REISHI MUSHROOMS have been used for centuries in traditional Chinese medicine to treat a variety of ailments. They are packed with antioxidants and anti-inflammatory compounds that can help improve your overall health.
CHAGA MUSHROOMS are one of the most nutrient-dense varieties, providing plenty of vitamins, minerals, and antioxidants. They have been shown to boost the immune system, fight cancer, and improve brain function.
TURKEY TAIL MUSHROOMS are another great option for those looking for an immunity boost. They contain high levels of polysaccharides, which are thought to stimulate the immune system. Turkey tail mushrooms are also being studied for their potential to fight cancer.
How to Cook with Mushrooms & Fungi
Mushrooms and fungi are not only a delicious addition to many recipes, but they also offer some unique nutritional benefits. Here are a few tips on how to cook with mushrooms and fungi:
- Never wash mushrooms, use kitchen paper or a brush if they need cleaning.
- Mushrooms can be cooked in a variety of ways including sautéing, grilling, roasting, and stir-frying.
- Add mushrooms to soups, stews, pasta dishes, pizzas, and more for added flavour and nutrition.
Wholesome World Recipes worth trying
Mushrooms are a low calorie food that is high in antioxidants and other essential nutrients. They can be used in many different recipes to add flavour and nutrition to your meals. Here are my favourite recipes that feature this epically nutritious ingredient, all available in the Wholesome World app which you can try for FREE!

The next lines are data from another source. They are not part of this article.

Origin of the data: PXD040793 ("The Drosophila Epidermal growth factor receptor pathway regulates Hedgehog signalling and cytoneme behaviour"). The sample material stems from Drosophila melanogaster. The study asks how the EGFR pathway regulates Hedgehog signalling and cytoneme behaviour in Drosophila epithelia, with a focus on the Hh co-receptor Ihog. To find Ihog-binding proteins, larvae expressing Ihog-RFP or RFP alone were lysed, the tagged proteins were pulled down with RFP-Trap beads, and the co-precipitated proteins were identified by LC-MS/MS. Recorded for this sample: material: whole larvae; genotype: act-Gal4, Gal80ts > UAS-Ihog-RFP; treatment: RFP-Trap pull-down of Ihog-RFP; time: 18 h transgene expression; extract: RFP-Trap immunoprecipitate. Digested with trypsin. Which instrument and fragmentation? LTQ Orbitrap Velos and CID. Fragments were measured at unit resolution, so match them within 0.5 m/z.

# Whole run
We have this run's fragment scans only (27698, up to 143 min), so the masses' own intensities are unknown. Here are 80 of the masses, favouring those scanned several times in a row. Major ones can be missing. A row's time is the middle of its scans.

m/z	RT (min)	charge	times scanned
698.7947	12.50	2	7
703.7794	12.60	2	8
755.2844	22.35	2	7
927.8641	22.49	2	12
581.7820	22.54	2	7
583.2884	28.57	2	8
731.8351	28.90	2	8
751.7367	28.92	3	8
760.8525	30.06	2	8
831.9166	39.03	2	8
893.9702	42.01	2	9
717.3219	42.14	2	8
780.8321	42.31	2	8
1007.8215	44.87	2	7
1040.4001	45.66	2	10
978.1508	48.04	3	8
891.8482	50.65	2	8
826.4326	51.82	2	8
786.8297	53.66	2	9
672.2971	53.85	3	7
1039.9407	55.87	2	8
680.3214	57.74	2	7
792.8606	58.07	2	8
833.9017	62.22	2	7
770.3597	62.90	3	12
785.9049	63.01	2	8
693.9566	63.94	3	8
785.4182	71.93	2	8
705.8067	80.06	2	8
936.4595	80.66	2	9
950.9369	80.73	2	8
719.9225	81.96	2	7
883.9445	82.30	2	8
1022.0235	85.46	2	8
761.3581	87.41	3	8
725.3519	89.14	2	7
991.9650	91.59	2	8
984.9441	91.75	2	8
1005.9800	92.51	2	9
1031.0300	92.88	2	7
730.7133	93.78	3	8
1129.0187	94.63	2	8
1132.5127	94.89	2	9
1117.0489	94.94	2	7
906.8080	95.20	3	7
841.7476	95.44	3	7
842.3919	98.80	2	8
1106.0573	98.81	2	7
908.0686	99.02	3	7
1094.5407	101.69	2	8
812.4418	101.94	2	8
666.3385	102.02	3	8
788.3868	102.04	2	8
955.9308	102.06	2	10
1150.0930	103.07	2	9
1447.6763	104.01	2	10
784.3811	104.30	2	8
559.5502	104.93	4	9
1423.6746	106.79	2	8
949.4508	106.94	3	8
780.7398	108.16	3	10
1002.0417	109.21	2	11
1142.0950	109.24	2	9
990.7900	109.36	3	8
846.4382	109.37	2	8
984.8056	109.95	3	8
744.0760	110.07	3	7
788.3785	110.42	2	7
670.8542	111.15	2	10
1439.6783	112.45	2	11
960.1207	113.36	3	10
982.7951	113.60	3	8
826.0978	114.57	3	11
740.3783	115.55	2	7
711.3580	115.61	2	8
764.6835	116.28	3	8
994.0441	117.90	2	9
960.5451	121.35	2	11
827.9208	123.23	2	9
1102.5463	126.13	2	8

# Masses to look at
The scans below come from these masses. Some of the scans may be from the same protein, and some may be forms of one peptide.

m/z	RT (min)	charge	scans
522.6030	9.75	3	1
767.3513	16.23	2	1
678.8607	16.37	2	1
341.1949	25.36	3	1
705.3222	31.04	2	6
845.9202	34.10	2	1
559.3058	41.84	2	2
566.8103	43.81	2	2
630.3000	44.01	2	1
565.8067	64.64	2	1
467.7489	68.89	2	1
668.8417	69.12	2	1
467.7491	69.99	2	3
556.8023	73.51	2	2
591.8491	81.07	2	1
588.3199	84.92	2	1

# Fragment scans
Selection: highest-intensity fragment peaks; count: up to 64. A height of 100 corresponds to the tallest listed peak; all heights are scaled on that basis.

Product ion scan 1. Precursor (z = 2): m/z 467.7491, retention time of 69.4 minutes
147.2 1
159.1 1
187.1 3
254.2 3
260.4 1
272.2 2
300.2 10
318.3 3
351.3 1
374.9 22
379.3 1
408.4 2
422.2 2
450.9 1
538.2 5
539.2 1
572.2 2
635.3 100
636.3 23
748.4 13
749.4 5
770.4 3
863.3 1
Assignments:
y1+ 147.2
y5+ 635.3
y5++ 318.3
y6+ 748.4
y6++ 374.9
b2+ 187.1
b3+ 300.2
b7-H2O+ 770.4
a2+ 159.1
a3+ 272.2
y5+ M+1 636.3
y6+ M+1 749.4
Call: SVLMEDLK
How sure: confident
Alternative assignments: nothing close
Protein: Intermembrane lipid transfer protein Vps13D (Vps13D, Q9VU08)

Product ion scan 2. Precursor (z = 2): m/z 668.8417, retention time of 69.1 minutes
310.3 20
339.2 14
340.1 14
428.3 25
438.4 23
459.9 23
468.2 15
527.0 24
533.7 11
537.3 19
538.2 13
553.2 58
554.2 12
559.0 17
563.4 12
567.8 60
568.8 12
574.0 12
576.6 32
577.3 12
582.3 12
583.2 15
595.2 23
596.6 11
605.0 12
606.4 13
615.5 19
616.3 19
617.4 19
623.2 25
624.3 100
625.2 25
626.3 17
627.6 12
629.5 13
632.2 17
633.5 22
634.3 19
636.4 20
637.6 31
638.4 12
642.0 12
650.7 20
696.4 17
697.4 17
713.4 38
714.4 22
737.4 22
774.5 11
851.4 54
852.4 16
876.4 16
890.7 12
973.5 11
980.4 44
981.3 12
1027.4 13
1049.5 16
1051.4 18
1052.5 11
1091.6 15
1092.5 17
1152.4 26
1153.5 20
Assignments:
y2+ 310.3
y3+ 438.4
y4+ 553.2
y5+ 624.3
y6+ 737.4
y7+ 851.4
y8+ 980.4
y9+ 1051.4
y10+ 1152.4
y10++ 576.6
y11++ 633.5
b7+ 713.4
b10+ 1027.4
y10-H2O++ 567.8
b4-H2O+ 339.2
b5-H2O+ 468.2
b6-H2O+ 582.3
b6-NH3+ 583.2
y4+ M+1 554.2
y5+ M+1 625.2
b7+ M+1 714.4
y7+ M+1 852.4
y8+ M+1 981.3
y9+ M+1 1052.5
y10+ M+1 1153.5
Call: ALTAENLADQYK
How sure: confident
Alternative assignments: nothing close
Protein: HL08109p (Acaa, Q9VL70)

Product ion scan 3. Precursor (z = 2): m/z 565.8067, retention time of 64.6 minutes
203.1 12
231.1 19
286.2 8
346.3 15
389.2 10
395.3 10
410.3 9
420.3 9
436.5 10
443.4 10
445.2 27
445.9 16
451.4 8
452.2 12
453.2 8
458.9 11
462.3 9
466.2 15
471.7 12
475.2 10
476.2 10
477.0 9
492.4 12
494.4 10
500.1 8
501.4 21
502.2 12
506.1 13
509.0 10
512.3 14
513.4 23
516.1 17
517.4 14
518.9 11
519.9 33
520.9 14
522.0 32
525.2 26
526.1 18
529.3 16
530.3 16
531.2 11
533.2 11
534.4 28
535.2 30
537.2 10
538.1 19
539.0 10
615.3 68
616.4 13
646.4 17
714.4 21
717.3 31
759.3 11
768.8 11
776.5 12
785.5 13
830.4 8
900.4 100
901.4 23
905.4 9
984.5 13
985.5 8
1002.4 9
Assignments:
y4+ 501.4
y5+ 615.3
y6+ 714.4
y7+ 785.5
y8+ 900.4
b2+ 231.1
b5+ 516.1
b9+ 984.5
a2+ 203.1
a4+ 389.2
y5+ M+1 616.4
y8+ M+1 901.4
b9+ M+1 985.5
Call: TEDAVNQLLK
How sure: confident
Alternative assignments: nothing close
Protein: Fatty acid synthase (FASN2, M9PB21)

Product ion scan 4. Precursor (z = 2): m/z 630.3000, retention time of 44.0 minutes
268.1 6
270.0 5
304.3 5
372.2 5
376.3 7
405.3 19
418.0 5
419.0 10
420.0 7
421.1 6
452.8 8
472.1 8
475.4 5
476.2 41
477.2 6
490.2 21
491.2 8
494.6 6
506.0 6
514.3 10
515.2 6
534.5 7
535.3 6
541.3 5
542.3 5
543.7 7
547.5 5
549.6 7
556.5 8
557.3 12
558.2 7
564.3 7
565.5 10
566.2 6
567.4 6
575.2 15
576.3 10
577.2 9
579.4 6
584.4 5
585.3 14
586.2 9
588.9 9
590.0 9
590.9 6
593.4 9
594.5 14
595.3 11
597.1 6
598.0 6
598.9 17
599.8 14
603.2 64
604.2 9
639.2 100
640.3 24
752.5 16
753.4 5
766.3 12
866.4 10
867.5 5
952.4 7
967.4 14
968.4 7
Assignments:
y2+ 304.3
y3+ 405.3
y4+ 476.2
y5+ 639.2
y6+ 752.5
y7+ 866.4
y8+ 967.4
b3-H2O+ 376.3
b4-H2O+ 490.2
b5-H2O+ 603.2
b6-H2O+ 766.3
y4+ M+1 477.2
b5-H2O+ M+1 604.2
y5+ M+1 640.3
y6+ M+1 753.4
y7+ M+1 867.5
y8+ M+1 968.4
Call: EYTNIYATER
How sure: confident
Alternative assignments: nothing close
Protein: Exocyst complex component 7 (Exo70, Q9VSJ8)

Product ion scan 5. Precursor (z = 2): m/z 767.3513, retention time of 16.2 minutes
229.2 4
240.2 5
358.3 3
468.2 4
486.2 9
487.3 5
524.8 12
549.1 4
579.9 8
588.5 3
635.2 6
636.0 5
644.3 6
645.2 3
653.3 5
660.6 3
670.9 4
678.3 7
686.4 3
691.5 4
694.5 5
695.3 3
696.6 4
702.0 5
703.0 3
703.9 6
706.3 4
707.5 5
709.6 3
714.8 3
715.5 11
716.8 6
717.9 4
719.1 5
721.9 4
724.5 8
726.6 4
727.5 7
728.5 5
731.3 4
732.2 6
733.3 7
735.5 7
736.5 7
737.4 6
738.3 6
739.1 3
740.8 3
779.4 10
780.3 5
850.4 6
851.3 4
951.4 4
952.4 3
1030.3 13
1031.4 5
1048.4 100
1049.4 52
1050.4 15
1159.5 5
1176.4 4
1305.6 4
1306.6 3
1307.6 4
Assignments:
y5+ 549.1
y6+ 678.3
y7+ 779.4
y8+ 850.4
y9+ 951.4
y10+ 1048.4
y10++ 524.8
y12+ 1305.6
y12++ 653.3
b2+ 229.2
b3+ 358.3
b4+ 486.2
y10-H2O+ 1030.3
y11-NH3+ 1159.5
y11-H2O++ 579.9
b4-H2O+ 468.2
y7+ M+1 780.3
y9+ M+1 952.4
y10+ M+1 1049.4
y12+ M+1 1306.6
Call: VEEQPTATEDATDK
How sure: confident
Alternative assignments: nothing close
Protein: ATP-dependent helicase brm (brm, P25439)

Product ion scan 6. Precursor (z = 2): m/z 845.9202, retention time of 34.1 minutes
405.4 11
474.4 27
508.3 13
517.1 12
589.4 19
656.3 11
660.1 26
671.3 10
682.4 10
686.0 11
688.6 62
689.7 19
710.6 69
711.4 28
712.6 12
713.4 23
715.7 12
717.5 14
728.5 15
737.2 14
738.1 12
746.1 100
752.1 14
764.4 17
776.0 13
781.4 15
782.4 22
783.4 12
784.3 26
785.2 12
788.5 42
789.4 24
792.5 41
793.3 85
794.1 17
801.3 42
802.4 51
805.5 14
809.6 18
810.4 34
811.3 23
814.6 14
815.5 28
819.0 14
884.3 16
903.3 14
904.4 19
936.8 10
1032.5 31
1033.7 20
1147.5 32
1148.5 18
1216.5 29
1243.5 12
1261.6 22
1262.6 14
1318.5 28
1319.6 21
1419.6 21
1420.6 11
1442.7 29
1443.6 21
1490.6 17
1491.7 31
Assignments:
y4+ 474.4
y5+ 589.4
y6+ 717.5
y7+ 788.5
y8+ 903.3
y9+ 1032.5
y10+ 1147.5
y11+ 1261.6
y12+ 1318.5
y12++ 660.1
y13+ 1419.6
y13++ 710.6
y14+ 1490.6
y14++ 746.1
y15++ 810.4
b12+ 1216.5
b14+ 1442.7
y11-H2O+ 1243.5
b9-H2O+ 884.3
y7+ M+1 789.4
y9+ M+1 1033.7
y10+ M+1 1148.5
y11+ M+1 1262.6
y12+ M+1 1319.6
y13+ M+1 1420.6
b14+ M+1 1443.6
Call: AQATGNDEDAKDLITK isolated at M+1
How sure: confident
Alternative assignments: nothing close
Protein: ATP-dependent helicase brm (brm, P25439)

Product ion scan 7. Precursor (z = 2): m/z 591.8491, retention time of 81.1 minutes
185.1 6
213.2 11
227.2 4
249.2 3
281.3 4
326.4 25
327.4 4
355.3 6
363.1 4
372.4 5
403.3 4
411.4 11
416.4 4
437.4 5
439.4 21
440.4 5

MUSHROOMS ON TOAST WITH HAZELNUTS: A perfect recipe to use an array of mushrooms (wild, chestnut, button, portobello… the list goes on) giving slightly different health benefits from the soluble fibre called beta glucans.
MUSHROOM SOUP: A bowl of this each day may be very helpful during chemo treatment to support your white immune cells or simply boost them weekly for good overall health. The garlic and onions add super antioxidants to make this soup an all round comforter and healer.
FISHIE PIE: Mushrooms add additional protein and an array of therapeutic, immune boosting properties alongside the sweet potatoes which are more nutrient dense than ordinary potatoes especially as they contain beta-carotene. (link to insight)